Today marks the 60th anniversary of Rosa Parks’ bravery against segregation. The moment was memorialized all over Twitter with one tweet from the RNC receiving hundreds of retweets. It reads, ‘Today we remember Rosa Parks’ bold stand and her role in ending racism.’ Yeah, that ‘ending racism’ part didn’t go over to well and made the comment the butt of more that a few jokes. I was sure it was fake, so I checked it out and it turns out, it’s real…and two years old. That’s right. One of today’s most tweeted is a goodie, but definitely an oldie. When a sharp eyed reader pointed it out, AJ Plus (a digital media provider from Al Jazeera) made no comment; very slick (and questionable) move for a content provider tied to a news organization, but that’s the power and danger of Twitter: the word gets out faster than anyone can bother to say ‘retract’ and even if there’s a correction, who cares?! Hundreds have already spread the word on their own feeds, in the process, giving the fledgling channel a much needed boost, and a easy target, one more kick.
Watched a story today on Right This Minute and I was blown away by how quickly a black man can get snowballed by the media and by snowballed I mean how a white person can use their position and/or access to devour the reputation of a person of color who gets in their cross-hairs. The initial story was about a video of a six-year old named Grant. The video was posted back in November on his mother, Amy Stone’s Youtube account. The video, however, didn’t start to go viral until being posted on the Facebook page of another person (DeLorean) where, according to Stone, the video racked up five million views. Amy (along with husband, Nate) believes DeLorean to be a scammer who was exploiting their son for personal gain pointing to the fact that his site talks about making money online. She also claims that despite their requests DeLorean refused to take the video down and ultimately Facebook removed the video. So, what’s the problem? It’s not completely true. I found the story quite odd because part of what people do on Facebook is share videos. So what made this guy any different? He didn’t link the video to the original source, which means he diverted attention (read income) from her original Youtube video. Ok, that sucks, but there’s more.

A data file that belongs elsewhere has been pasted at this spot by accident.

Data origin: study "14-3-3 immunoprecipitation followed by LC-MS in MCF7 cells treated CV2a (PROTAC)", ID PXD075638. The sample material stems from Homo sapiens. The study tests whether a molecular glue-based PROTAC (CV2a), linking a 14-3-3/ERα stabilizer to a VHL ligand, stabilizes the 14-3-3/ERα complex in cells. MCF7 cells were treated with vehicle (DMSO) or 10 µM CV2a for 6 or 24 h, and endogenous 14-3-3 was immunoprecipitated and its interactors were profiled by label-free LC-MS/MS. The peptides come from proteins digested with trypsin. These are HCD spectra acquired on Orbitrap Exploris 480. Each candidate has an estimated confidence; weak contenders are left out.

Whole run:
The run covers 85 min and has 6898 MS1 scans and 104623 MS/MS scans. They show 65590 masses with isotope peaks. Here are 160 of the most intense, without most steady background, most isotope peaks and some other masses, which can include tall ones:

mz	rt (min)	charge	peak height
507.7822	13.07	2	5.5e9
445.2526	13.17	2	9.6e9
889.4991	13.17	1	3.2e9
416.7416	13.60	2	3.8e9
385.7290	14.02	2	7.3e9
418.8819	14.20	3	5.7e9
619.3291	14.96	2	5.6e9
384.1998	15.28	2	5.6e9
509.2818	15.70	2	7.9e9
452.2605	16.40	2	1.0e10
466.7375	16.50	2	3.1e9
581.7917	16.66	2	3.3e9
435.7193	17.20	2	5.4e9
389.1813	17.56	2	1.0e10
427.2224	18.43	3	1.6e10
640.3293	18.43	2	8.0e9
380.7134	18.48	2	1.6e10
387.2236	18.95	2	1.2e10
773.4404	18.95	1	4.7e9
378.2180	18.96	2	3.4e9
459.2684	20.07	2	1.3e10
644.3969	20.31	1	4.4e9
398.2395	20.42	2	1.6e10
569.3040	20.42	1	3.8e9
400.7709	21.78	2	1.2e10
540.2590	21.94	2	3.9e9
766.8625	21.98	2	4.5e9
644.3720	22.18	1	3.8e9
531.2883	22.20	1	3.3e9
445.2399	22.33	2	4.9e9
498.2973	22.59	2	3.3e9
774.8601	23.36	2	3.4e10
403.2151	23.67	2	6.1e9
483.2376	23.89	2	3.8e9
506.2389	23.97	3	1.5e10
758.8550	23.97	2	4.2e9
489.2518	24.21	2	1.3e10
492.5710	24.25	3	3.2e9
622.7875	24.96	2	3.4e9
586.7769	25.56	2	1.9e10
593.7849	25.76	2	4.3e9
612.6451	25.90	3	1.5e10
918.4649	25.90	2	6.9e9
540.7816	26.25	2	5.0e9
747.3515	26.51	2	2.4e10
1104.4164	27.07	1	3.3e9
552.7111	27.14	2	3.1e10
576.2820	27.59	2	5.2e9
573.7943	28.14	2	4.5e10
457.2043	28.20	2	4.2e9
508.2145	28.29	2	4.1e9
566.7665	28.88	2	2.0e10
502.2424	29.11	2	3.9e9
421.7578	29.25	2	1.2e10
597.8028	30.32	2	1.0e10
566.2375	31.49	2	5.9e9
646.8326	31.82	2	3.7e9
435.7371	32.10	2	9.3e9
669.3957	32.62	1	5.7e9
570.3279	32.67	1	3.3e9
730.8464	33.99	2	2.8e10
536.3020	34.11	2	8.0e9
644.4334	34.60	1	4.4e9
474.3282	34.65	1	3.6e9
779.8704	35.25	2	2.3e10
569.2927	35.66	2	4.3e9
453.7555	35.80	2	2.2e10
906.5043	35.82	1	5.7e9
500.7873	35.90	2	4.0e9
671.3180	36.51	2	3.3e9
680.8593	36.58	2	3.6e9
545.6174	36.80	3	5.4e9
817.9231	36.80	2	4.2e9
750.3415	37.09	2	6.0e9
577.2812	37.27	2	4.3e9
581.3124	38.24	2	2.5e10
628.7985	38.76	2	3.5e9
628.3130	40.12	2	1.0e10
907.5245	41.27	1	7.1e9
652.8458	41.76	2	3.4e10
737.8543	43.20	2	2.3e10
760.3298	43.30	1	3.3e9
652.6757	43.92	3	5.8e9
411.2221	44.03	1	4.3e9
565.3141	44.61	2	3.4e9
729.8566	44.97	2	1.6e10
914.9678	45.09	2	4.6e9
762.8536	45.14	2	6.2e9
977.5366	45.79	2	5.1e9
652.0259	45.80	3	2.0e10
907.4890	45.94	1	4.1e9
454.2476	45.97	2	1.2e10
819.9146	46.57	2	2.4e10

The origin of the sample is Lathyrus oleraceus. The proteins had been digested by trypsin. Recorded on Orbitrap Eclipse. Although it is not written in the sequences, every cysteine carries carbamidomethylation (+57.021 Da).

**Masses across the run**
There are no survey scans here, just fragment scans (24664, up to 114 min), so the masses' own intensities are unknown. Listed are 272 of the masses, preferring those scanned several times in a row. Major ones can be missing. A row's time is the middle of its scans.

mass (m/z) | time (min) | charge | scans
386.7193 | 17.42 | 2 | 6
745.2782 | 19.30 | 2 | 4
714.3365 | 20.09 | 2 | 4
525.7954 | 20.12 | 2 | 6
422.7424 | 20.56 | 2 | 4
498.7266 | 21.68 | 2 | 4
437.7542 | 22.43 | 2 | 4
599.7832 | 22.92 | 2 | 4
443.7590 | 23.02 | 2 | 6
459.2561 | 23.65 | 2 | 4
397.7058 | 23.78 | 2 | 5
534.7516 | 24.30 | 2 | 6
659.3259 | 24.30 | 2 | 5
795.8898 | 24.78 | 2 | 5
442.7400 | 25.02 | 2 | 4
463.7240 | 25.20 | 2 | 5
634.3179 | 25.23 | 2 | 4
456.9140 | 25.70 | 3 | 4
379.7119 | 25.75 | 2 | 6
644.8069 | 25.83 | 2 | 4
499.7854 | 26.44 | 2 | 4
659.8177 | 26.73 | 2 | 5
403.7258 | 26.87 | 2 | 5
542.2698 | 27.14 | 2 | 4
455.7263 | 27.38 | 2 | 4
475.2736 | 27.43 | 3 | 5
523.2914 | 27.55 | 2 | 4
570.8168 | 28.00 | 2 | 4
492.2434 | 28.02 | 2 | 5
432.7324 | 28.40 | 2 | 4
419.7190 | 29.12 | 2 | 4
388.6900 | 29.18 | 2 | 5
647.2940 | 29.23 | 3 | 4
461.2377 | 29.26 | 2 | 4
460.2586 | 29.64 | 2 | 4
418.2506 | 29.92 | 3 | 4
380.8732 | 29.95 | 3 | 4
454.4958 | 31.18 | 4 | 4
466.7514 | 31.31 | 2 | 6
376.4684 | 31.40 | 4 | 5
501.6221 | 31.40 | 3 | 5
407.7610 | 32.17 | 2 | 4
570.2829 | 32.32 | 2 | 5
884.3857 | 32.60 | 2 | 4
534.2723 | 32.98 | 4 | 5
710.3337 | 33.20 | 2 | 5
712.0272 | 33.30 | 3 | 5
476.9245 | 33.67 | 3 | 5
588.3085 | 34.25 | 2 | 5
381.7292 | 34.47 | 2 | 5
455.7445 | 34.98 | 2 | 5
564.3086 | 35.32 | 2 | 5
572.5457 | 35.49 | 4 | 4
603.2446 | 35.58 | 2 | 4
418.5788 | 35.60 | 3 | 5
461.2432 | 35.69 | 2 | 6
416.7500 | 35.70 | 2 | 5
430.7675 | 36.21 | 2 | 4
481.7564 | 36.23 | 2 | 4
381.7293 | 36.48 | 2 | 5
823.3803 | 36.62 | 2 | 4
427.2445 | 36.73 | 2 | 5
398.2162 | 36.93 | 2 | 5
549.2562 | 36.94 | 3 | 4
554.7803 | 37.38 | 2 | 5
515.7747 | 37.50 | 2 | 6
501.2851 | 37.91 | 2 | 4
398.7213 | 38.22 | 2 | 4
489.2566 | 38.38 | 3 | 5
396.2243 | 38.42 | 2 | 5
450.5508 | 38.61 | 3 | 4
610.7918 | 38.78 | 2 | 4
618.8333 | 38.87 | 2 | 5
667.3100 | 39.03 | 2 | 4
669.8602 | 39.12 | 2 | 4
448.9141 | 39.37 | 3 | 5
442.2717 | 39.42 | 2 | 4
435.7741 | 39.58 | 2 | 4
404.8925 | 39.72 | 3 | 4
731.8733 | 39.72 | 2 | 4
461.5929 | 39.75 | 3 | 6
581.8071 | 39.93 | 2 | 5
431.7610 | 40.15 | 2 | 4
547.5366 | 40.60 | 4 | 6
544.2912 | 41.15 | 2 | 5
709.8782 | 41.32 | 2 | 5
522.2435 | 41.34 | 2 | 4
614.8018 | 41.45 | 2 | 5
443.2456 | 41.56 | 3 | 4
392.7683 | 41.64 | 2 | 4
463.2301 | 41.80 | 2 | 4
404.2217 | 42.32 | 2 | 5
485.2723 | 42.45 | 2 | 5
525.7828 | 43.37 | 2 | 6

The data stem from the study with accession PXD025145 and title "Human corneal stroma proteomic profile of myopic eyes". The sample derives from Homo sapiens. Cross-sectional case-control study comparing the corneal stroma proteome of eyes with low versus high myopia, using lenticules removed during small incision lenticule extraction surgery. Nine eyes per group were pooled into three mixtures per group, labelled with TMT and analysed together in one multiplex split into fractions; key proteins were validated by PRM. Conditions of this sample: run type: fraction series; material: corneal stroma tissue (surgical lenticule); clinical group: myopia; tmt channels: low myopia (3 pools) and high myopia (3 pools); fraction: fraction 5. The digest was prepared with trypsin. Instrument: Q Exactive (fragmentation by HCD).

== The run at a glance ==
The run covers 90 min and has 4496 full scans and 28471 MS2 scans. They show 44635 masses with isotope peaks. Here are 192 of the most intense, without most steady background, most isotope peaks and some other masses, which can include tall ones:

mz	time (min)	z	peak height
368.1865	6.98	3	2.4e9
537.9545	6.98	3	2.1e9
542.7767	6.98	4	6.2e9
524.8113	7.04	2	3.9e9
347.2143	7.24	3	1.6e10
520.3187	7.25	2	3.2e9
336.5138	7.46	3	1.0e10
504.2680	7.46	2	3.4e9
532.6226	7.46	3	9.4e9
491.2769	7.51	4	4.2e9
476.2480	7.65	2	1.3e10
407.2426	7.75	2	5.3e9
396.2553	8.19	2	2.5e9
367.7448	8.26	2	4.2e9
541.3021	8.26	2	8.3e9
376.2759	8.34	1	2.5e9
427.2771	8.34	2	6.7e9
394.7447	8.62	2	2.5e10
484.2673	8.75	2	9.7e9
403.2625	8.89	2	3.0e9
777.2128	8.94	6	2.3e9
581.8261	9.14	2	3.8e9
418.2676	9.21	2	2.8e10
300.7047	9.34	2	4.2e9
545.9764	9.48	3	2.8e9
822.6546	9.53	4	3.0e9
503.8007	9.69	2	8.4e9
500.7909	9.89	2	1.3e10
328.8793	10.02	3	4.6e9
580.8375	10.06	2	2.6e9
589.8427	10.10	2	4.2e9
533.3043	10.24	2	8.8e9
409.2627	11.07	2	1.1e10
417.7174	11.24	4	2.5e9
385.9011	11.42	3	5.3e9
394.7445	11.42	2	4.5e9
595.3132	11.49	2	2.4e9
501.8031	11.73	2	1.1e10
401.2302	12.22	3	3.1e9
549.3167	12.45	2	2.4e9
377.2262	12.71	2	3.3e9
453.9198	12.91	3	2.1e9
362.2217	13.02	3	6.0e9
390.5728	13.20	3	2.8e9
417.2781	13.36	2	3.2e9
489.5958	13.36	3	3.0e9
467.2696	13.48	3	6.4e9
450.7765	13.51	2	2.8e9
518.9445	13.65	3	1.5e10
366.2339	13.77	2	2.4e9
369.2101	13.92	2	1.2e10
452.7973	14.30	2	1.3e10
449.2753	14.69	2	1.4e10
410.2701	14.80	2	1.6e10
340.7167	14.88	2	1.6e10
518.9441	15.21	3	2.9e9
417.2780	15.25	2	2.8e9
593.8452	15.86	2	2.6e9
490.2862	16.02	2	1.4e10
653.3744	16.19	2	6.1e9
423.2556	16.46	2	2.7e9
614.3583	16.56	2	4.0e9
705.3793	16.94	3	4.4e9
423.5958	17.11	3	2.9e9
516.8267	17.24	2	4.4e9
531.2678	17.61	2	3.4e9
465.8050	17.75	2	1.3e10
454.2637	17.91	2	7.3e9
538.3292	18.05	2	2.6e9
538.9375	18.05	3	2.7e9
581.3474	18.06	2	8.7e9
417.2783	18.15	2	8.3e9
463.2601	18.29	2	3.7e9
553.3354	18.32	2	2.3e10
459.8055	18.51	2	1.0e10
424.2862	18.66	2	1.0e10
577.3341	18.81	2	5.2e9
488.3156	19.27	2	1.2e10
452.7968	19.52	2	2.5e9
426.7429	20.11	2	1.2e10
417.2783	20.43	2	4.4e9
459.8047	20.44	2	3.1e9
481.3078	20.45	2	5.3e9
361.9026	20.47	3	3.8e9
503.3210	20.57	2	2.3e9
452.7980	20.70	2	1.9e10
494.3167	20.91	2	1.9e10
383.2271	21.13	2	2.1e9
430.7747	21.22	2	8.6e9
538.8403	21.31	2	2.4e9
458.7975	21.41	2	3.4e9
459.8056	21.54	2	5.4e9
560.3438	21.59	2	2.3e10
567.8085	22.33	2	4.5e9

I searched for it and found a cached result (see below) which means at some point he added her info to the post. And then I kept digging. On his page, via video post, he talks about (and shows) a message exchange between him and Mrs. Stone where he asks her if she wants the video down, she doesn’t say no, but instead asks that he change the description and post a direct link to her Youtube video. So not only did she lie about communication with him, but she also expected him to use his Facebook page to drive users to her account, which he is not obligated to do. And when he didn’t act according to her wishes, she got lawyer-ed up (very apparent from her final response to him) and threatened to continue to involve the press (which she had already done). The story was reported on a local TV station (KUTV) without ANY efforts to reach out to DeLorean and hear his side of the story which wouldn’t have been difficult since his page is public and I was able to get all this info within an hour.
Now, I get that he posted copyrighted material to his page without crediting the owner, but he didn’t make money off of it and based on his direct messages, he was willing to work to appease the family. What doesn’t work is the maligning of his character in such a swift way without investigation. I read on his Facebook page that he has an interview with CNN today and I’m looking forward to hearing his side of the story. Hopefully, others will listen.